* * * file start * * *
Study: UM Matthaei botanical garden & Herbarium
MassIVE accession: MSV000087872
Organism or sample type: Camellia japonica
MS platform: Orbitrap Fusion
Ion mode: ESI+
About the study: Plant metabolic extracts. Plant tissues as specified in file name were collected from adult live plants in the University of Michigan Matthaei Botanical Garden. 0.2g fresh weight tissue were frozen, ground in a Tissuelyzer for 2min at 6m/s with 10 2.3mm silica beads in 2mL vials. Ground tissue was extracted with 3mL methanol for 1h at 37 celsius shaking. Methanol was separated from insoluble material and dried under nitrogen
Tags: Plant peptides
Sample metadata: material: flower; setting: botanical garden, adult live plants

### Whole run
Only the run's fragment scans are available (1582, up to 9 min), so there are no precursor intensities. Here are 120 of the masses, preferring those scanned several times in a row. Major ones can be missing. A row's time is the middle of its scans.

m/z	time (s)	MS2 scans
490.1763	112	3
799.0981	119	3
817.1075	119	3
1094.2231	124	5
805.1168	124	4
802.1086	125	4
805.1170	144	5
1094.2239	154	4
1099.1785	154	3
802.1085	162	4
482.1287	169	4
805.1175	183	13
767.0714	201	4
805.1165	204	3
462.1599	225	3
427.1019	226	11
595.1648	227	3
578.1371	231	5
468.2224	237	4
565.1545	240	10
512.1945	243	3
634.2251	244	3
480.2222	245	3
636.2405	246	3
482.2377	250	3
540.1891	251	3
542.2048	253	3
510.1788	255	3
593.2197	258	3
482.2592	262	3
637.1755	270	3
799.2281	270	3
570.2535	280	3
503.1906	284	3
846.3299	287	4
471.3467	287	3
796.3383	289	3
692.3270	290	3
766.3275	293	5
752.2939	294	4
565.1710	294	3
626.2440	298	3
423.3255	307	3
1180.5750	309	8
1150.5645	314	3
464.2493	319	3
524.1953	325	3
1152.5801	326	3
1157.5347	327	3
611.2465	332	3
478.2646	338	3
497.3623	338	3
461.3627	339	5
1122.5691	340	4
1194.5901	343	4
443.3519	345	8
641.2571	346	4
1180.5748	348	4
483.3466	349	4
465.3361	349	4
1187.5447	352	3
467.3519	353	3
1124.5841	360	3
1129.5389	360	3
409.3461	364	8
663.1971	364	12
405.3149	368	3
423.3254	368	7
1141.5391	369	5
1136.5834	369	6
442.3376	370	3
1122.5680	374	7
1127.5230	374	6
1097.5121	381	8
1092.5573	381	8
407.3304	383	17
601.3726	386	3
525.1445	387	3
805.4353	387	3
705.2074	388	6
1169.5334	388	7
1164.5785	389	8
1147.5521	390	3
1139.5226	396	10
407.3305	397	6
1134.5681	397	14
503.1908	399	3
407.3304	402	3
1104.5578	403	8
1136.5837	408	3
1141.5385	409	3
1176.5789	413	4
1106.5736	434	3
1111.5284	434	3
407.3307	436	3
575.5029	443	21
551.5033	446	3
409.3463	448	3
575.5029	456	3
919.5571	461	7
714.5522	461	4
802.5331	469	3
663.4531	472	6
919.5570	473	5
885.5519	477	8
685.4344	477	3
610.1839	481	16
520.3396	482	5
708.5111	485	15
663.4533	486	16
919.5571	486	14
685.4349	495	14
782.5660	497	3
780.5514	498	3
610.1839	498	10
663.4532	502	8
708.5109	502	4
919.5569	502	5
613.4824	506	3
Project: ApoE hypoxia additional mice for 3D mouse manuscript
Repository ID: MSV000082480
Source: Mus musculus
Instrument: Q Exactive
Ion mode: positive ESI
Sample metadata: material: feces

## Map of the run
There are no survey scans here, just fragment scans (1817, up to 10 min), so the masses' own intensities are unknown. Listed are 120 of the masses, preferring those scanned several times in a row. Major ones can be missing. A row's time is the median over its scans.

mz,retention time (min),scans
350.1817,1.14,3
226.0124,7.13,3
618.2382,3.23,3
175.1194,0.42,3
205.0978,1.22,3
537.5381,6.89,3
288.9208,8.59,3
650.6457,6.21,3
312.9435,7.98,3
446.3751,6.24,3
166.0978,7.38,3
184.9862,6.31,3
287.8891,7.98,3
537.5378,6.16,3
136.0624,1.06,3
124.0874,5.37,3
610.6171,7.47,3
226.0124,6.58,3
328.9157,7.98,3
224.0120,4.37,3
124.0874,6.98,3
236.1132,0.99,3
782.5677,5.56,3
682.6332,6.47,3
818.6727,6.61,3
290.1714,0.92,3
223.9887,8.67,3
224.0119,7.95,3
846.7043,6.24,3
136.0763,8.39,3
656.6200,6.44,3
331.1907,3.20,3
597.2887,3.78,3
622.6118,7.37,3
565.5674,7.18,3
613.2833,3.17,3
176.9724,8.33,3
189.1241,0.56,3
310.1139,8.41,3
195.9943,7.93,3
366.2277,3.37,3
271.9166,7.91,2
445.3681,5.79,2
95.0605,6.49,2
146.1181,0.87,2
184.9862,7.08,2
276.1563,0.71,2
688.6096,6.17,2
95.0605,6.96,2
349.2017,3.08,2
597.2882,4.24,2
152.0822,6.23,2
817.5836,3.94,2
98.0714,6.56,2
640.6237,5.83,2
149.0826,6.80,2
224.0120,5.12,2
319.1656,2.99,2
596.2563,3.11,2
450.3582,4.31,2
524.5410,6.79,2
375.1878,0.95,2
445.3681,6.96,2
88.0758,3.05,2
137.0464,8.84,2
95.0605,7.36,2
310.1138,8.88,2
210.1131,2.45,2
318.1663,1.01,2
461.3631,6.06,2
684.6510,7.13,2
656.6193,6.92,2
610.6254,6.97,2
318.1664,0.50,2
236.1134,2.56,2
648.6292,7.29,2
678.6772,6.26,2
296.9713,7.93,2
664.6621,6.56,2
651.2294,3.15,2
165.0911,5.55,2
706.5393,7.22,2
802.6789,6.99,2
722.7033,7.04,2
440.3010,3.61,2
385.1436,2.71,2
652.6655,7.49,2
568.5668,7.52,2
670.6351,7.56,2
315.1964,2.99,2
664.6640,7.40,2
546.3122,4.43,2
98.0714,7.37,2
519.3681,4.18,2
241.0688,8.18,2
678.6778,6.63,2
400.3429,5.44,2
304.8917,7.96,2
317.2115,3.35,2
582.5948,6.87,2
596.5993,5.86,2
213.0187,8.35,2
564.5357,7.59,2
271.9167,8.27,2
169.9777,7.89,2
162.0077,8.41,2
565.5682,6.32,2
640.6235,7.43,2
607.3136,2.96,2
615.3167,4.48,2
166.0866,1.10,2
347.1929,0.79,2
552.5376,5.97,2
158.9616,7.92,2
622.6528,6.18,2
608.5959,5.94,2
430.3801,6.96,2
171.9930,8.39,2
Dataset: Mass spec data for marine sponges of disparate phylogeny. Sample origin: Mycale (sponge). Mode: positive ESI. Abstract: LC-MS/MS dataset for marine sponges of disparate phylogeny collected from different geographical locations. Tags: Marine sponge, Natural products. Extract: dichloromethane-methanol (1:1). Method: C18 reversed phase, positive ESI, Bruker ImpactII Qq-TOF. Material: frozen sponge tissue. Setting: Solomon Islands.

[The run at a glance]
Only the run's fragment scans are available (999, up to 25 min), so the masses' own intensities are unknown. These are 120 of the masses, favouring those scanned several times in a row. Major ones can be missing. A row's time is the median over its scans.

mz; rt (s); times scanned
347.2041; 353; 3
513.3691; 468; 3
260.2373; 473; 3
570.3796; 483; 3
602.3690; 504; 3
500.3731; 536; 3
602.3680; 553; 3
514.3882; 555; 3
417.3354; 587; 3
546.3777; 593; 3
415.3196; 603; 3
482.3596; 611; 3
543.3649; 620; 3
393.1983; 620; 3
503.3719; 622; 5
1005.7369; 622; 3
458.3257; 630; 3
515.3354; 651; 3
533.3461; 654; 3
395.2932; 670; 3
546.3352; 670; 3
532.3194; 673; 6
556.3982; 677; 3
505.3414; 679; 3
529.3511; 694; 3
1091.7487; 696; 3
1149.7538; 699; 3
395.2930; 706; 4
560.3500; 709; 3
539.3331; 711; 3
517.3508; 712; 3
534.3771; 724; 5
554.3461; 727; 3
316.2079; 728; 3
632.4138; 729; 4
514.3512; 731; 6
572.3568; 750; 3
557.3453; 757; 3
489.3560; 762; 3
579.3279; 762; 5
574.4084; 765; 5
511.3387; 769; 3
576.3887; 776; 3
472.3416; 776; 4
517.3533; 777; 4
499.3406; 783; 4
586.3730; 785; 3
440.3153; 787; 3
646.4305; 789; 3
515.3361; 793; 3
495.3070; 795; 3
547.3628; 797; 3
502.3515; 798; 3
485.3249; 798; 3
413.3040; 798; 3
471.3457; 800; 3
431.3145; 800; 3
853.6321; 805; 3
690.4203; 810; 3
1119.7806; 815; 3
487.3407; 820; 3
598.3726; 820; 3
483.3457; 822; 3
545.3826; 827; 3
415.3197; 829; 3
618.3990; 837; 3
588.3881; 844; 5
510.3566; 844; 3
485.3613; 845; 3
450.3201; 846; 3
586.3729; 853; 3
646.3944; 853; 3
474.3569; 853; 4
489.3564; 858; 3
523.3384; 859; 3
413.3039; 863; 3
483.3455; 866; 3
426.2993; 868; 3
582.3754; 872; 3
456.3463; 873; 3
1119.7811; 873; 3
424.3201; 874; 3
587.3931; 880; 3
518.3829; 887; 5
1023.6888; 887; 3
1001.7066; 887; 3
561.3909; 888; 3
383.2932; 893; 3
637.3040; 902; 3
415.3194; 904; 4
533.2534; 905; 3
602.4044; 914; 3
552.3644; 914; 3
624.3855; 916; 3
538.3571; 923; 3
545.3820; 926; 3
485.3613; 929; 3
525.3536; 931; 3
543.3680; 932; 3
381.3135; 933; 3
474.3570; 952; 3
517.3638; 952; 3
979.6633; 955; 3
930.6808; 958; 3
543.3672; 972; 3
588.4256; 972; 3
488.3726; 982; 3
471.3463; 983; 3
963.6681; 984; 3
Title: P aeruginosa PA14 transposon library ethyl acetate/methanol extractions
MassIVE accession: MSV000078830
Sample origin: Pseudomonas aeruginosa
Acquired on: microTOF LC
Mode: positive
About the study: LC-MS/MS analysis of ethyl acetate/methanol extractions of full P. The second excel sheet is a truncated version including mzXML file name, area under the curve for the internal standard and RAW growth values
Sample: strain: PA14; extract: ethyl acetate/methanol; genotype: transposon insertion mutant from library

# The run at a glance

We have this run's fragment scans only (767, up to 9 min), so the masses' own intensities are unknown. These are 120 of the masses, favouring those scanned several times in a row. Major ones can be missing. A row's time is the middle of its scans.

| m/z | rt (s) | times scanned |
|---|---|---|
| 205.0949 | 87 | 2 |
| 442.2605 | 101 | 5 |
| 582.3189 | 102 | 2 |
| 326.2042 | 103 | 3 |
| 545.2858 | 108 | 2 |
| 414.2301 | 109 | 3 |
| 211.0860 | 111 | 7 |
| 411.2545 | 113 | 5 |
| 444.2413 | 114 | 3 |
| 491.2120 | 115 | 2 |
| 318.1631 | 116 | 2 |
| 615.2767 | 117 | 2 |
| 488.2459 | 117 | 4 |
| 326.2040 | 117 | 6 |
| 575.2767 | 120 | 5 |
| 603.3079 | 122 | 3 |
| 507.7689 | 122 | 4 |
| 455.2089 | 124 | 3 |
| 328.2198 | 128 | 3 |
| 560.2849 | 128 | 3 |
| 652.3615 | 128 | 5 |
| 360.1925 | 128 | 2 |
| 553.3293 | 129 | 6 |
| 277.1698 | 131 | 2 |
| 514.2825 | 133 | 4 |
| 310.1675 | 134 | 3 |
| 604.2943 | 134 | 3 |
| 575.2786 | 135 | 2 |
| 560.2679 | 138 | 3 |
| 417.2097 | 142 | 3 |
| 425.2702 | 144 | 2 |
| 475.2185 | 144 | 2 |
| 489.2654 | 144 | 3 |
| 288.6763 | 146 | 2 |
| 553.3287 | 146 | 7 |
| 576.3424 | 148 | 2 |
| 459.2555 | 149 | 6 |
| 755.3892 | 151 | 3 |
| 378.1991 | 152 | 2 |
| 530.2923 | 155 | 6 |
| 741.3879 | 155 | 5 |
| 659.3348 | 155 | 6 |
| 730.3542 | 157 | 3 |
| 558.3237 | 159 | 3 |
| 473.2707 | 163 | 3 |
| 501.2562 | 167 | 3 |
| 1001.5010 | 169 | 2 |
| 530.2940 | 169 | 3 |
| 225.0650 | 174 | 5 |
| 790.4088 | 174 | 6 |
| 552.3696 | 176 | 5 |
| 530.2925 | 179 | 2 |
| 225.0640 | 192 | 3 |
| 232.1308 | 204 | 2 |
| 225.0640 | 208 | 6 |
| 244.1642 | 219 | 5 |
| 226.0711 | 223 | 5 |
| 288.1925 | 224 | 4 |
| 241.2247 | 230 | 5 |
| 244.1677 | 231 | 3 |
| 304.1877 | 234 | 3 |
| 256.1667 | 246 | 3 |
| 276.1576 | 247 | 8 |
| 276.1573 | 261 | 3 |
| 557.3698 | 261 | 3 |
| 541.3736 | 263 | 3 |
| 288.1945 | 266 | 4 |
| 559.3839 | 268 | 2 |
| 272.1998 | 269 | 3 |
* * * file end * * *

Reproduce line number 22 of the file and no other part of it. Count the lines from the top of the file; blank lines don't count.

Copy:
482.1287	169	4